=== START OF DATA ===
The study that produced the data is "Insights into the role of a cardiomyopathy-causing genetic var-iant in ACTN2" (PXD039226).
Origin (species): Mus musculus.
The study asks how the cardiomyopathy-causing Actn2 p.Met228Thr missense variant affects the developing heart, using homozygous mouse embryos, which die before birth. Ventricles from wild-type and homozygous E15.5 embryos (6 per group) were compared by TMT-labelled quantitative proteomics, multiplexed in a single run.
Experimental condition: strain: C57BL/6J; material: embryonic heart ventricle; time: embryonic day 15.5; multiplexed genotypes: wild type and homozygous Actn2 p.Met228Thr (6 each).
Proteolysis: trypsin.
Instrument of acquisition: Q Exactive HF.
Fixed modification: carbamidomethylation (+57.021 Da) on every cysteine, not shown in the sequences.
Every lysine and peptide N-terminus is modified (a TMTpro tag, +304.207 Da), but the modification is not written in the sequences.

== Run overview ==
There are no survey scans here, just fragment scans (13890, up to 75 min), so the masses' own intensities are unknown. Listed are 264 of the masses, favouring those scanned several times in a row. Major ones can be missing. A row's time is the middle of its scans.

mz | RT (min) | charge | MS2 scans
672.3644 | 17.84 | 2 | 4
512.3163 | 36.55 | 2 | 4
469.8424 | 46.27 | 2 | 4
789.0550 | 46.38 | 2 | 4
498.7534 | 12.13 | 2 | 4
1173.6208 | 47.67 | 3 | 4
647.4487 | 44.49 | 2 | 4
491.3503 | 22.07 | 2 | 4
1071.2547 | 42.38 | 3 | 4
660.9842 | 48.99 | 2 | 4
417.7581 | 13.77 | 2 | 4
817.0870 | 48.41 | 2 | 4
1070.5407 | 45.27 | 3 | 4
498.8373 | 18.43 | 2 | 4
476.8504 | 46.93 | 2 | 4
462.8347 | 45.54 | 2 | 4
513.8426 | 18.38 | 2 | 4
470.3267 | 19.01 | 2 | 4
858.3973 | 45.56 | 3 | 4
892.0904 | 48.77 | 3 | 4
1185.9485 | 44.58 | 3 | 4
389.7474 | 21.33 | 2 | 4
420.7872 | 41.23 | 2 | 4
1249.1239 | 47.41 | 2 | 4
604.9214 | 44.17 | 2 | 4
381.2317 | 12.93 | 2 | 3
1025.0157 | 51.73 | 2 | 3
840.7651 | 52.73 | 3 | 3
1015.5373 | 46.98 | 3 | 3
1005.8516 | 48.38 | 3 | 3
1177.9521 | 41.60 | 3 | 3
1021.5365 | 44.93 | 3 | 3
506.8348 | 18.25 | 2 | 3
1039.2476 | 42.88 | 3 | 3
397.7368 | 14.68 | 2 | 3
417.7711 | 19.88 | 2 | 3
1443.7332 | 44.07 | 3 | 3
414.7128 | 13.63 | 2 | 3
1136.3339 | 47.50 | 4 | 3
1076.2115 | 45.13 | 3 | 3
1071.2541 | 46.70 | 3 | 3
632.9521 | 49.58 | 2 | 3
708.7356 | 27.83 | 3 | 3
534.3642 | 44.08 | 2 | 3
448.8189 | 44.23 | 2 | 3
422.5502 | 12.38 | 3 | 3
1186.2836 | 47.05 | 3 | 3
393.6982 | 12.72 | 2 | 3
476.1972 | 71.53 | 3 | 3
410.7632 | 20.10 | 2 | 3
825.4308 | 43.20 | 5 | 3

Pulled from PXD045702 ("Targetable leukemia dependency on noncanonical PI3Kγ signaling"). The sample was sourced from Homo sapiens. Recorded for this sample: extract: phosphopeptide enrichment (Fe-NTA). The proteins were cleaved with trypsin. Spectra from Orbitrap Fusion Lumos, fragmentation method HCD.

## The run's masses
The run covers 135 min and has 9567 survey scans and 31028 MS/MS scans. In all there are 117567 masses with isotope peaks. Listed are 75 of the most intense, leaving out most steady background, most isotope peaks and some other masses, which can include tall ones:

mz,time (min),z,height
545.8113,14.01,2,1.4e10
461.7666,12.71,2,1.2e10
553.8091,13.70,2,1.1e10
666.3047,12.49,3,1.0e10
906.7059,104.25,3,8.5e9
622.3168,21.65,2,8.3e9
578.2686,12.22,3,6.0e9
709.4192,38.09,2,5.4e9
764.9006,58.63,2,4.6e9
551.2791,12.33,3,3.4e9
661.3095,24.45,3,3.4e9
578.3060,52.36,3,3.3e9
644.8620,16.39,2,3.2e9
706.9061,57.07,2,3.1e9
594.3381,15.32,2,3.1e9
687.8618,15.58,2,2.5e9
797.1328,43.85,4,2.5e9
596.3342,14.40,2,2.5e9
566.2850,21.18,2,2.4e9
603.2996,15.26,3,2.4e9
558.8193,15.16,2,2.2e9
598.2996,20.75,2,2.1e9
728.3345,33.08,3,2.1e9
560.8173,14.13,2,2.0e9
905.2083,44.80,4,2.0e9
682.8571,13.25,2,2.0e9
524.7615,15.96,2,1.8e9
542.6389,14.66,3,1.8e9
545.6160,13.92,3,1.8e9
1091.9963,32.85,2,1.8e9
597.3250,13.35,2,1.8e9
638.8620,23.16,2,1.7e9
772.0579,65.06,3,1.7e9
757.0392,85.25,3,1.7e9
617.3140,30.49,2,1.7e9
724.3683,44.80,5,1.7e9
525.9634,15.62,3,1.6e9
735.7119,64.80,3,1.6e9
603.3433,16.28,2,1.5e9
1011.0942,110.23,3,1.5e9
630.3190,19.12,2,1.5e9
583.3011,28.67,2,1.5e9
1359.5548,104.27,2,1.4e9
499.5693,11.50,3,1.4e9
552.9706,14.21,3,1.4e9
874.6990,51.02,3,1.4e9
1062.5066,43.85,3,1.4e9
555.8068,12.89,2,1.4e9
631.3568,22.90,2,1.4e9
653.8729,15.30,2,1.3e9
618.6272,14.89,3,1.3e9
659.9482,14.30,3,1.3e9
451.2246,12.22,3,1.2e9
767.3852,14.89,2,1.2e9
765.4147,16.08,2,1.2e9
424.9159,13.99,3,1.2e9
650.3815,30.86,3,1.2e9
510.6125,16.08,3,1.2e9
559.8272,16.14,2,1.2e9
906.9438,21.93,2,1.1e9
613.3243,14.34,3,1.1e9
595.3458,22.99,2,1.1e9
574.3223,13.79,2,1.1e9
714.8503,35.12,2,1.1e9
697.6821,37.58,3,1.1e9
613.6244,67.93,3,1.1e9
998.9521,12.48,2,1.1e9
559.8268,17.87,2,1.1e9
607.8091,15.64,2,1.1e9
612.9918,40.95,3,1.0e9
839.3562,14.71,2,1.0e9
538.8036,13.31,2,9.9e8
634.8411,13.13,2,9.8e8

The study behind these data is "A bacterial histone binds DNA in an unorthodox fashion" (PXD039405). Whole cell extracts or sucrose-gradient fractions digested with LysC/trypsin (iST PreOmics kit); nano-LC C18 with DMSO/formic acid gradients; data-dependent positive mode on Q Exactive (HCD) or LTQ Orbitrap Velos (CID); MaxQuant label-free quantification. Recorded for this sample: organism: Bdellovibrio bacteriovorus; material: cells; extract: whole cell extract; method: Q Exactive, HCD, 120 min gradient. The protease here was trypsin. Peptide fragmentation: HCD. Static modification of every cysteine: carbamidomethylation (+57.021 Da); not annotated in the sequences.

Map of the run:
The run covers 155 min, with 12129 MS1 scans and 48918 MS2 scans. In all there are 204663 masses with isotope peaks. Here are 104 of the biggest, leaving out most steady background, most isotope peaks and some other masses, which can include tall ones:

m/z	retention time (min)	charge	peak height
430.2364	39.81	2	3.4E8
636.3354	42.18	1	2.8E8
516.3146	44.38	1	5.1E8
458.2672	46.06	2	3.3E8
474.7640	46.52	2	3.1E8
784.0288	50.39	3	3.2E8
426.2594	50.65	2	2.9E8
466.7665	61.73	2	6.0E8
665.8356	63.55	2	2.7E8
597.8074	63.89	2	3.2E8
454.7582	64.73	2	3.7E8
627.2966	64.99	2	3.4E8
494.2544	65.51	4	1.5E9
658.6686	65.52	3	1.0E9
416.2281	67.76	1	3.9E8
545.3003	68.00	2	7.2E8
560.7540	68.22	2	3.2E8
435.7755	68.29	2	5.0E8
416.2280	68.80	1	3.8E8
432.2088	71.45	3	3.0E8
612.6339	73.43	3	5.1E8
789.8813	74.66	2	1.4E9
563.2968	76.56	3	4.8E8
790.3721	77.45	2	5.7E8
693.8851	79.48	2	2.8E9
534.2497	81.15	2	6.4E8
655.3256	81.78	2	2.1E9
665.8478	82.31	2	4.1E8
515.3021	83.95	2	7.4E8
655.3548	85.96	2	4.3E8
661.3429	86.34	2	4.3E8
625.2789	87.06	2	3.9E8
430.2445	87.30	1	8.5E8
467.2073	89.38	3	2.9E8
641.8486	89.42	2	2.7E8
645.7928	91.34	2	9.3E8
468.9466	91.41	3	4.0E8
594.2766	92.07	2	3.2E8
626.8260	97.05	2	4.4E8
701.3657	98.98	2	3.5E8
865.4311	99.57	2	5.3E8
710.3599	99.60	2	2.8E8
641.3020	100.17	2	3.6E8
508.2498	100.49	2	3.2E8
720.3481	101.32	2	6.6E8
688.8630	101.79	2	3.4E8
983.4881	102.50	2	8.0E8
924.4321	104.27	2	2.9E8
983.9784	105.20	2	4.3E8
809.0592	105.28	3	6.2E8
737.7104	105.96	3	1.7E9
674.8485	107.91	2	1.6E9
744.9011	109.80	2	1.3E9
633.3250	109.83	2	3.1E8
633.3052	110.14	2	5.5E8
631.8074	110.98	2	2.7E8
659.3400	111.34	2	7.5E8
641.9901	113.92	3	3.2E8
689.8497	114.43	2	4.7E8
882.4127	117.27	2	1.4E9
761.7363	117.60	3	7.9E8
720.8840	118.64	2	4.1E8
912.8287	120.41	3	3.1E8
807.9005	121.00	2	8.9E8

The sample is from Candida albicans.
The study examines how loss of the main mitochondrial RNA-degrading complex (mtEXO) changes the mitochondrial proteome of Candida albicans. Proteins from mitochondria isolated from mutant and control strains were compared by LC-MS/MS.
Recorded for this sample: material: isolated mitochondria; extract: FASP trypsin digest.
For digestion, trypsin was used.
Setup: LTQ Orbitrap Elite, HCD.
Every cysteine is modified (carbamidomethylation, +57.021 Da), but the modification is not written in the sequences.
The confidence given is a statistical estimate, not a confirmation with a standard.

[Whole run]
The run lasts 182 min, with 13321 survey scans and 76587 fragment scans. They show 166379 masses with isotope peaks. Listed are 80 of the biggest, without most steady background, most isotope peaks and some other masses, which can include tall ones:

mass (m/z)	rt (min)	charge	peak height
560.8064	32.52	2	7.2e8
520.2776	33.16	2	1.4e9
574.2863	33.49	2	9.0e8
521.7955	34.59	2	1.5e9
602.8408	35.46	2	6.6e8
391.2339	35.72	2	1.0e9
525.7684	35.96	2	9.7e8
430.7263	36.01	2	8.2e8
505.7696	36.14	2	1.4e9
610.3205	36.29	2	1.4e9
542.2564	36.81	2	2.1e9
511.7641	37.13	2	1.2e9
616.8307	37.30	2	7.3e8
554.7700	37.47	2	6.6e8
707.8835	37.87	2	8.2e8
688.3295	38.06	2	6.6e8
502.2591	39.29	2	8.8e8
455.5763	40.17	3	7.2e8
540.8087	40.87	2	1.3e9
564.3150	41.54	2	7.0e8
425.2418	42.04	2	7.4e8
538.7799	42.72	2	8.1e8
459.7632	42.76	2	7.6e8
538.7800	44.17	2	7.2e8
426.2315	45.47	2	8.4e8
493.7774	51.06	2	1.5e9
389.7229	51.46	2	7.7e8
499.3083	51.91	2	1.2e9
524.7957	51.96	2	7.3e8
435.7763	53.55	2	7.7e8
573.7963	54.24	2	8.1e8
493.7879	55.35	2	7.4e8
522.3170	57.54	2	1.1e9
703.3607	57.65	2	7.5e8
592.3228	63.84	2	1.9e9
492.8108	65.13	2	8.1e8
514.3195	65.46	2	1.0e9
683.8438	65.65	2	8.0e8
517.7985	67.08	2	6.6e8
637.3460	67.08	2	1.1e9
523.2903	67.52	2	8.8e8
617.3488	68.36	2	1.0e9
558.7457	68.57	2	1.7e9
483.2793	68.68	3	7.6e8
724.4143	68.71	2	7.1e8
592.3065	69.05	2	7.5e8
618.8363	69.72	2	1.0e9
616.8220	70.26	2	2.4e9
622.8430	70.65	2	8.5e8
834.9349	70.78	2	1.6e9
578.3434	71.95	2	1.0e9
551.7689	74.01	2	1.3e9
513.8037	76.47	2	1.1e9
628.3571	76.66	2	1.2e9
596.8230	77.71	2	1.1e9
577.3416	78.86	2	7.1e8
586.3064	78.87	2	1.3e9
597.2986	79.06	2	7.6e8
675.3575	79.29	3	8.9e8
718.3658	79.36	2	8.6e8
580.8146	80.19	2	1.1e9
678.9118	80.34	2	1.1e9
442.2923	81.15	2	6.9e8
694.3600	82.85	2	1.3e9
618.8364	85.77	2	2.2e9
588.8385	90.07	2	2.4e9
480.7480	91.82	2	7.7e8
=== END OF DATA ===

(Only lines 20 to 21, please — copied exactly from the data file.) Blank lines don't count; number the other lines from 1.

1071.2547 | 42.38 | 3 | 4
660.9842 | 48.99 | 2 | 4